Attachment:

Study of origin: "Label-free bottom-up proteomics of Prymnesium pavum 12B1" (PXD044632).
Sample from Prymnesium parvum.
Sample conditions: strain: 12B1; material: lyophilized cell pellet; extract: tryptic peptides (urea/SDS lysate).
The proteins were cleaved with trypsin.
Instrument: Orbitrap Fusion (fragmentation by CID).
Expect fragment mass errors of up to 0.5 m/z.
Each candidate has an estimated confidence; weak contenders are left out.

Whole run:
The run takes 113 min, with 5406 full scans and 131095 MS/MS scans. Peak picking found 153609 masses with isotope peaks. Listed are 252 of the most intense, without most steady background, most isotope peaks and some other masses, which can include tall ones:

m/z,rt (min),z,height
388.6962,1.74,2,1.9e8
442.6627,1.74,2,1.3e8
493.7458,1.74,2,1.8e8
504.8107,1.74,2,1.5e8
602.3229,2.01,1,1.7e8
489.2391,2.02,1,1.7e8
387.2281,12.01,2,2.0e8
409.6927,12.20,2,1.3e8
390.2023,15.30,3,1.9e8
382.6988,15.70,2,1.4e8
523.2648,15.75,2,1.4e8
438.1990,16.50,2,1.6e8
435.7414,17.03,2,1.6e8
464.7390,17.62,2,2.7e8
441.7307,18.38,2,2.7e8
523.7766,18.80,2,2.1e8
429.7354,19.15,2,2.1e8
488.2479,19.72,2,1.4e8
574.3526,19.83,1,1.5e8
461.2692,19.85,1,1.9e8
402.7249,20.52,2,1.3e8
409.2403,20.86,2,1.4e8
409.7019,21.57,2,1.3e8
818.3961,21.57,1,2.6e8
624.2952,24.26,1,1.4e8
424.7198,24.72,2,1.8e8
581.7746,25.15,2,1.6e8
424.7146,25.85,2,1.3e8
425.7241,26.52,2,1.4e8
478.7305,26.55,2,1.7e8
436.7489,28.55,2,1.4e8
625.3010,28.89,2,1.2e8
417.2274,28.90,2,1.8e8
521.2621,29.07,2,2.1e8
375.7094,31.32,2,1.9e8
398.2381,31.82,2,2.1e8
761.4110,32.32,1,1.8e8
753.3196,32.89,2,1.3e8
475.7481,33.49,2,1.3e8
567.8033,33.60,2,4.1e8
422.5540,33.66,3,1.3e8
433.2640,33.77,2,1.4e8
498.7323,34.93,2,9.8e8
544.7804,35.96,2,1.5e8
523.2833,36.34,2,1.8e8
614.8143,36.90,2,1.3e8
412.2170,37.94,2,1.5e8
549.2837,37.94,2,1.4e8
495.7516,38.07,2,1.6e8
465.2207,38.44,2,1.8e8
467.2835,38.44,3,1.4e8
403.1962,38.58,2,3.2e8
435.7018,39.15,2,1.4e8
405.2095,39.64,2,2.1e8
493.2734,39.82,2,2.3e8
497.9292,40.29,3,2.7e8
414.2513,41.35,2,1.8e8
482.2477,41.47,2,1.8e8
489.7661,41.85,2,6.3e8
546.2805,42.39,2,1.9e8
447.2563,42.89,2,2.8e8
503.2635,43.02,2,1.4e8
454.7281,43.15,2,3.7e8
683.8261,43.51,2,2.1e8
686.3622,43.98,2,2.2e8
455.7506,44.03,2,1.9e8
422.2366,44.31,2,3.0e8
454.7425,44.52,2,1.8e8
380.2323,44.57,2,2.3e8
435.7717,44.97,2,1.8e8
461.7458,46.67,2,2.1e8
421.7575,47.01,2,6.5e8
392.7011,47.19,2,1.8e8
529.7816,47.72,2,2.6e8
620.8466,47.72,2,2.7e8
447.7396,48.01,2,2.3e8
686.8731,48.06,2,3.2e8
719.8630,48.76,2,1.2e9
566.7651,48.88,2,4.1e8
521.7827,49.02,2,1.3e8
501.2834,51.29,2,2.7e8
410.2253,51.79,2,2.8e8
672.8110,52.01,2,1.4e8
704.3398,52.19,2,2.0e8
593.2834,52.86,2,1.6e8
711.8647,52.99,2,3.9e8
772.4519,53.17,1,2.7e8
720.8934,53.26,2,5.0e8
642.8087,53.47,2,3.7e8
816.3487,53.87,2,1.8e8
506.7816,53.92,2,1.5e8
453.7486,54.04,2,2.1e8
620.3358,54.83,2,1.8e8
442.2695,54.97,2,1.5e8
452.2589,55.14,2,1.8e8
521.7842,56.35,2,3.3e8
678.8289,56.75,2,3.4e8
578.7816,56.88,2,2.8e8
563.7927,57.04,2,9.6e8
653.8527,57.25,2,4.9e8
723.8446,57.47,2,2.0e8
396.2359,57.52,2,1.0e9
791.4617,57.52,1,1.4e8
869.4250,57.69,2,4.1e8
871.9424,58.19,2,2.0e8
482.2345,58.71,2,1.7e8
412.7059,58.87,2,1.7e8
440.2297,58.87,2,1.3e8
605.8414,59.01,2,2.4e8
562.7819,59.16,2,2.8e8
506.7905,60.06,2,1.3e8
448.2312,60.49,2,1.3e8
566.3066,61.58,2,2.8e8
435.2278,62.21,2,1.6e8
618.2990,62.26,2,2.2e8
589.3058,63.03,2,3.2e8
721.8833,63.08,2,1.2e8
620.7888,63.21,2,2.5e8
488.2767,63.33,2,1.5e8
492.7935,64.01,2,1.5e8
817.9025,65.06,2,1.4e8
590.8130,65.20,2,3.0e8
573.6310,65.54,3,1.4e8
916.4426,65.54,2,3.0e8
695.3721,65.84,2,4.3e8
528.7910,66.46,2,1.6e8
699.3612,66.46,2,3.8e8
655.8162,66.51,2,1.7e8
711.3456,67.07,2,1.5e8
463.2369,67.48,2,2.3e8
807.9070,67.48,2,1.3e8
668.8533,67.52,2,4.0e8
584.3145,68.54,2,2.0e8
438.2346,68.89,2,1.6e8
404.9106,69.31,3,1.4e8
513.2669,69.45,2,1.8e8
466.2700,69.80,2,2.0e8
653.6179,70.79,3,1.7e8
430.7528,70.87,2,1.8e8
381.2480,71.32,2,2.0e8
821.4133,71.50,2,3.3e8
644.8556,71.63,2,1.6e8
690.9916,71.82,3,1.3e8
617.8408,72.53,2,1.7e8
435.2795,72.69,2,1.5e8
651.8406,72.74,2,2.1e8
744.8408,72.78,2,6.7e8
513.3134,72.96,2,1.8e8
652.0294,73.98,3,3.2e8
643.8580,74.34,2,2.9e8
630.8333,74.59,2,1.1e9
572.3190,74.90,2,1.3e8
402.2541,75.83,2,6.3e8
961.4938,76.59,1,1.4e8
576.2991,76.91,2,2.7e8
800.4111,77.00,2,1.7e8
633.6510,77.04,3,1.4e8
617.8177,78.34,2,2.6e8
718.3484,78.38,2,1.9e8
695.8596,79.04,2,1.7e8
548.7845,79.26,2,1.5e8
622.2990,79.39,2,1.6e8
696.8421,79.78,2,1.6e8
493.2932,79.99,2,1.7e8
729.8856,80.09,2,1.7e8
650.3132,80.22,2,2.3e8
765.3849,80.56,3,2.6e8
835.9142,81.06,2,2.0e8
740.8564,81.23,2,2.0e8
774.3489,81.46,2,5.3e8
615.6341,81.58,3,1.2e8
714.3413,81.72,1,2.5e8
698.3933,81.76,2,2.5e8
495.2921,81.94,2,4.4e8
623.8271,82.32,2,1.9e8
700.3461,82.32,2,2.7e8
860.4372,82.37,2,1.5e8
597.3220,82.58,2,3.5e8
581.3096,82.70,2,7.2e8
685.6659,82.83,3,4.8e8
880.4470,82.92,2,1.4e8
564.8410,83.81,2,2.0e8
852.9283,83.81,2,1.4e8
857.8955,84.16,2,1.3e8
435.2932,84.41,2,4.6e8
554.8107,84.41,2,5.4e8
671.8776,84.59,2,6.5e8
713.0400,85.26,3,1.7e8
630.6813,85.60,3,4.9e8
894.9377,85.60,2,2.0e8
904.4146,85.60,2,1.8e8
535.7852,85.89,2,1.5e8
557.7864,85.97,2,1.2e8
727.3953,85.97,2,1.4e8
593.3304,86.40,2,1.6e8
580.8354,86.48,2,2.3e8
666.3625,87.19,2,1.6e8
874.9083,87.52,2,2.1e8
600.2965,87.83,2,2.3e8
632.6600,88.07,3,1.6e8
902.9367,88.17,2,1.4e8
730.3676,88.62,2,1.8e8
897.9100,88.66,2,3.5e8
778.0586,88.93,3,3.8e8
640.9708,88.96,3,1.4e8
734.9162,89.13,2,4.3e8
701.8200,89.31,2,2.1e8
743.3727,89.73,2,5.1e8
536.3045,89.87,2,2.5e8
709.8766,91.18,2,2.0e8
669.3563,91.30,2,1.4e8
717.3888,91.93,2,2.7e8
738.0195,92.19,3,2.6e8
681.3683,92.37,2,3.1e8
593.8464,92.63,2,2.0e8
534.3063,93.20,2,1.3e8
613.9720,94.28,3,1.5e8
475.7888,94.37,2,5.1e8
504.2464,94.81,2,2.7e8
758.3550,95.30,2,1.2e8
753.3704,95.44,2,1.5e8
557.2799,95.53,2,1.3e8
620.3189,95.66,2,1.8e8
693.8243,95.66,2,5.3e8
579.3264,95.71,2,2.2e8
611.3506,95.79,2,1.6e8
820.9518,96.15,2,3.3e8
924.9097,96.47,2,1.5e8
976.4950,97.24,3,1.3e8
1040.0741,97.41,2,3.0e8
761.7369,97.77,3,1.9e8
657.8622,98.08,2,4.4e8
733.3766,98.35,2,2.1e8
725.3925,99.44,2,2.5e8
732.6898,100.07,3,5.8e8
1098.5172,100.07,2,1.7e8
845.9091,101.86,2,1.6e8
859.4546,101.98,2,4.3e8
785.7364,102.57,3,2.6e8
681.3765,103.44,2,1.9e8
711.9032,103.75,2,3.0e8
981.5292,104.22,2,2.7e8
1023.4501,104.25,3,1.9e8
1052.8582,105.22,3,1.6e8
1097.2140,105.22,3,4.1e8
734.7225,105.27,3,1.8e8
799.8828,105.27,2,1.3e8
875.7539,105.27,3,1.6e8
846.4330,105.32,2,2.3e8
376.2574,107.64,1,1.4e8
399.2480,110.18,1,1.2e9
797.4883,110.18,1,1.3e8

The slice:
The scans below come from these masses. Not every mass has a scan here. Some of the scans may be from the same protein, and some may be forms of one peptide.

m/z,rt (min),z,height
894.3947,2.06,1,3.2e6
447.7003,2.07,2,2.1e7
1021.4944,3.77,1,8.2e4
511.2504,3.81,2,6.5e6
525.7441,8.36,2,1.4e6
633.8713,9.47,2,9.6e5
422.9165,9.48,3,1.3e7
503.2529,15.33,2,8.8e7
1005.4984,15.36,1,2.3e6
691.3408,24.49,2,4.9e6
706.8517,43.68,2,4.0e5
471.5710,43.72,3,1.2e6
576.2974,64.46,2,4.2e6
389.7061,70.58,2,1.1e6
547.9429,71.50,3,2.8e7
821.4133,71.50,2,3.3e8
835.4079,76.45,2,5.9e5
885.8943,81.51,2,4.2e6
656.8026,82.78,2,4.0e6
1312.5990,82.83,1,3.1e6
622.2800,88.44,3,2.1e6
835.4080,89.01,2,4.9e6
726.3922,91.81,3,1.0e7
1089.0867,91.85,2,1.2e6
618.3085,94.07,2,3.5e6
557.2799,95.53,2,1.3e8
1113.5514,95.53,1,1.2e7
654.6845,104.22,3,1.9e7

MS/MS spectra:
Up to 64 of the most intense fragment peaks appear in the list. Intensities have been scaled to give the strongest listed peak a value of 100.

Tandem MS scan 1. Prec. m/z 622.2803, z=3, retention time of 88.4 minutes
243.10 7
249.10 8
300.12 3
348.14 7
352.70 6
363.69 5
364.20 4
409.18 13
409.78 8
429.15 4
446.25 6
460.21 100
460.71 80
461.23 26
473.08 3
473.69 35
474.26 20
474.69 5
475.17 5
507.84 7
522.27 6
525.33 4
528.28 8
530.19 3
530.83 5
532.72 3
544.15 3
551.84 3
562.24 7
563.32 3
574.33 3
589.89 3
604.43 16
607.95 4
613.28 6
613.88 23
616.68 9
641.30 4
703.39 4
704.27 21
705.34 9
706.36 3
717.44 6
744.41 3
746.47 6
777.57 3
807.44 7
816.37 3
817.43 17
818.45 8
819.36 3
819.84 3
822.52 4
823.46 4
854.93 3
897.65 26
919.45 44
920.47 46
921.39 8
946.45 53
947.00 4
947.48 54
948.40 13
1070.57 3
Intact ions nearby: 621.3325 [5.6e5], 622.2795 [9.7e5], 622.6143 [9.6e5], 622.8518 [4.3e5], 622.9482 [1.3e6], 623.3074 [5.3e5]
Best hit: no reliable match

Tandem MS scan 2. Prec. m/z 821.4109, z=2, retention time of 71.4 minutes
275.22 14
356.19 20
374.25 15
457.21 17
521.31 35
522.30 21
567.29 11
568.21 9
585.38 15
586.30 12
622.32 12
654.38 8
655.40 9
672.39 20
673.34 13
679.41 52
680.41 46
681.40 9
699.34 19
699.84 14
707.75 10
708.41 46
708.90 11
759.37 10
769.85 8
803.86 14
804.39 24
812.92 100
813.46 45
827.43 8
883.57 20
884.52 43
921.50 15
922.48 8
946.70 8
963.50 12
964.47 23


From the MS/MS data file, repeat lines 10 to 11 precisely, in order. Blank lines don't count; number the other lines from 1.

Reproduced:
m/z,rt (min),z,height
388.6962,1.74,2,1.9e8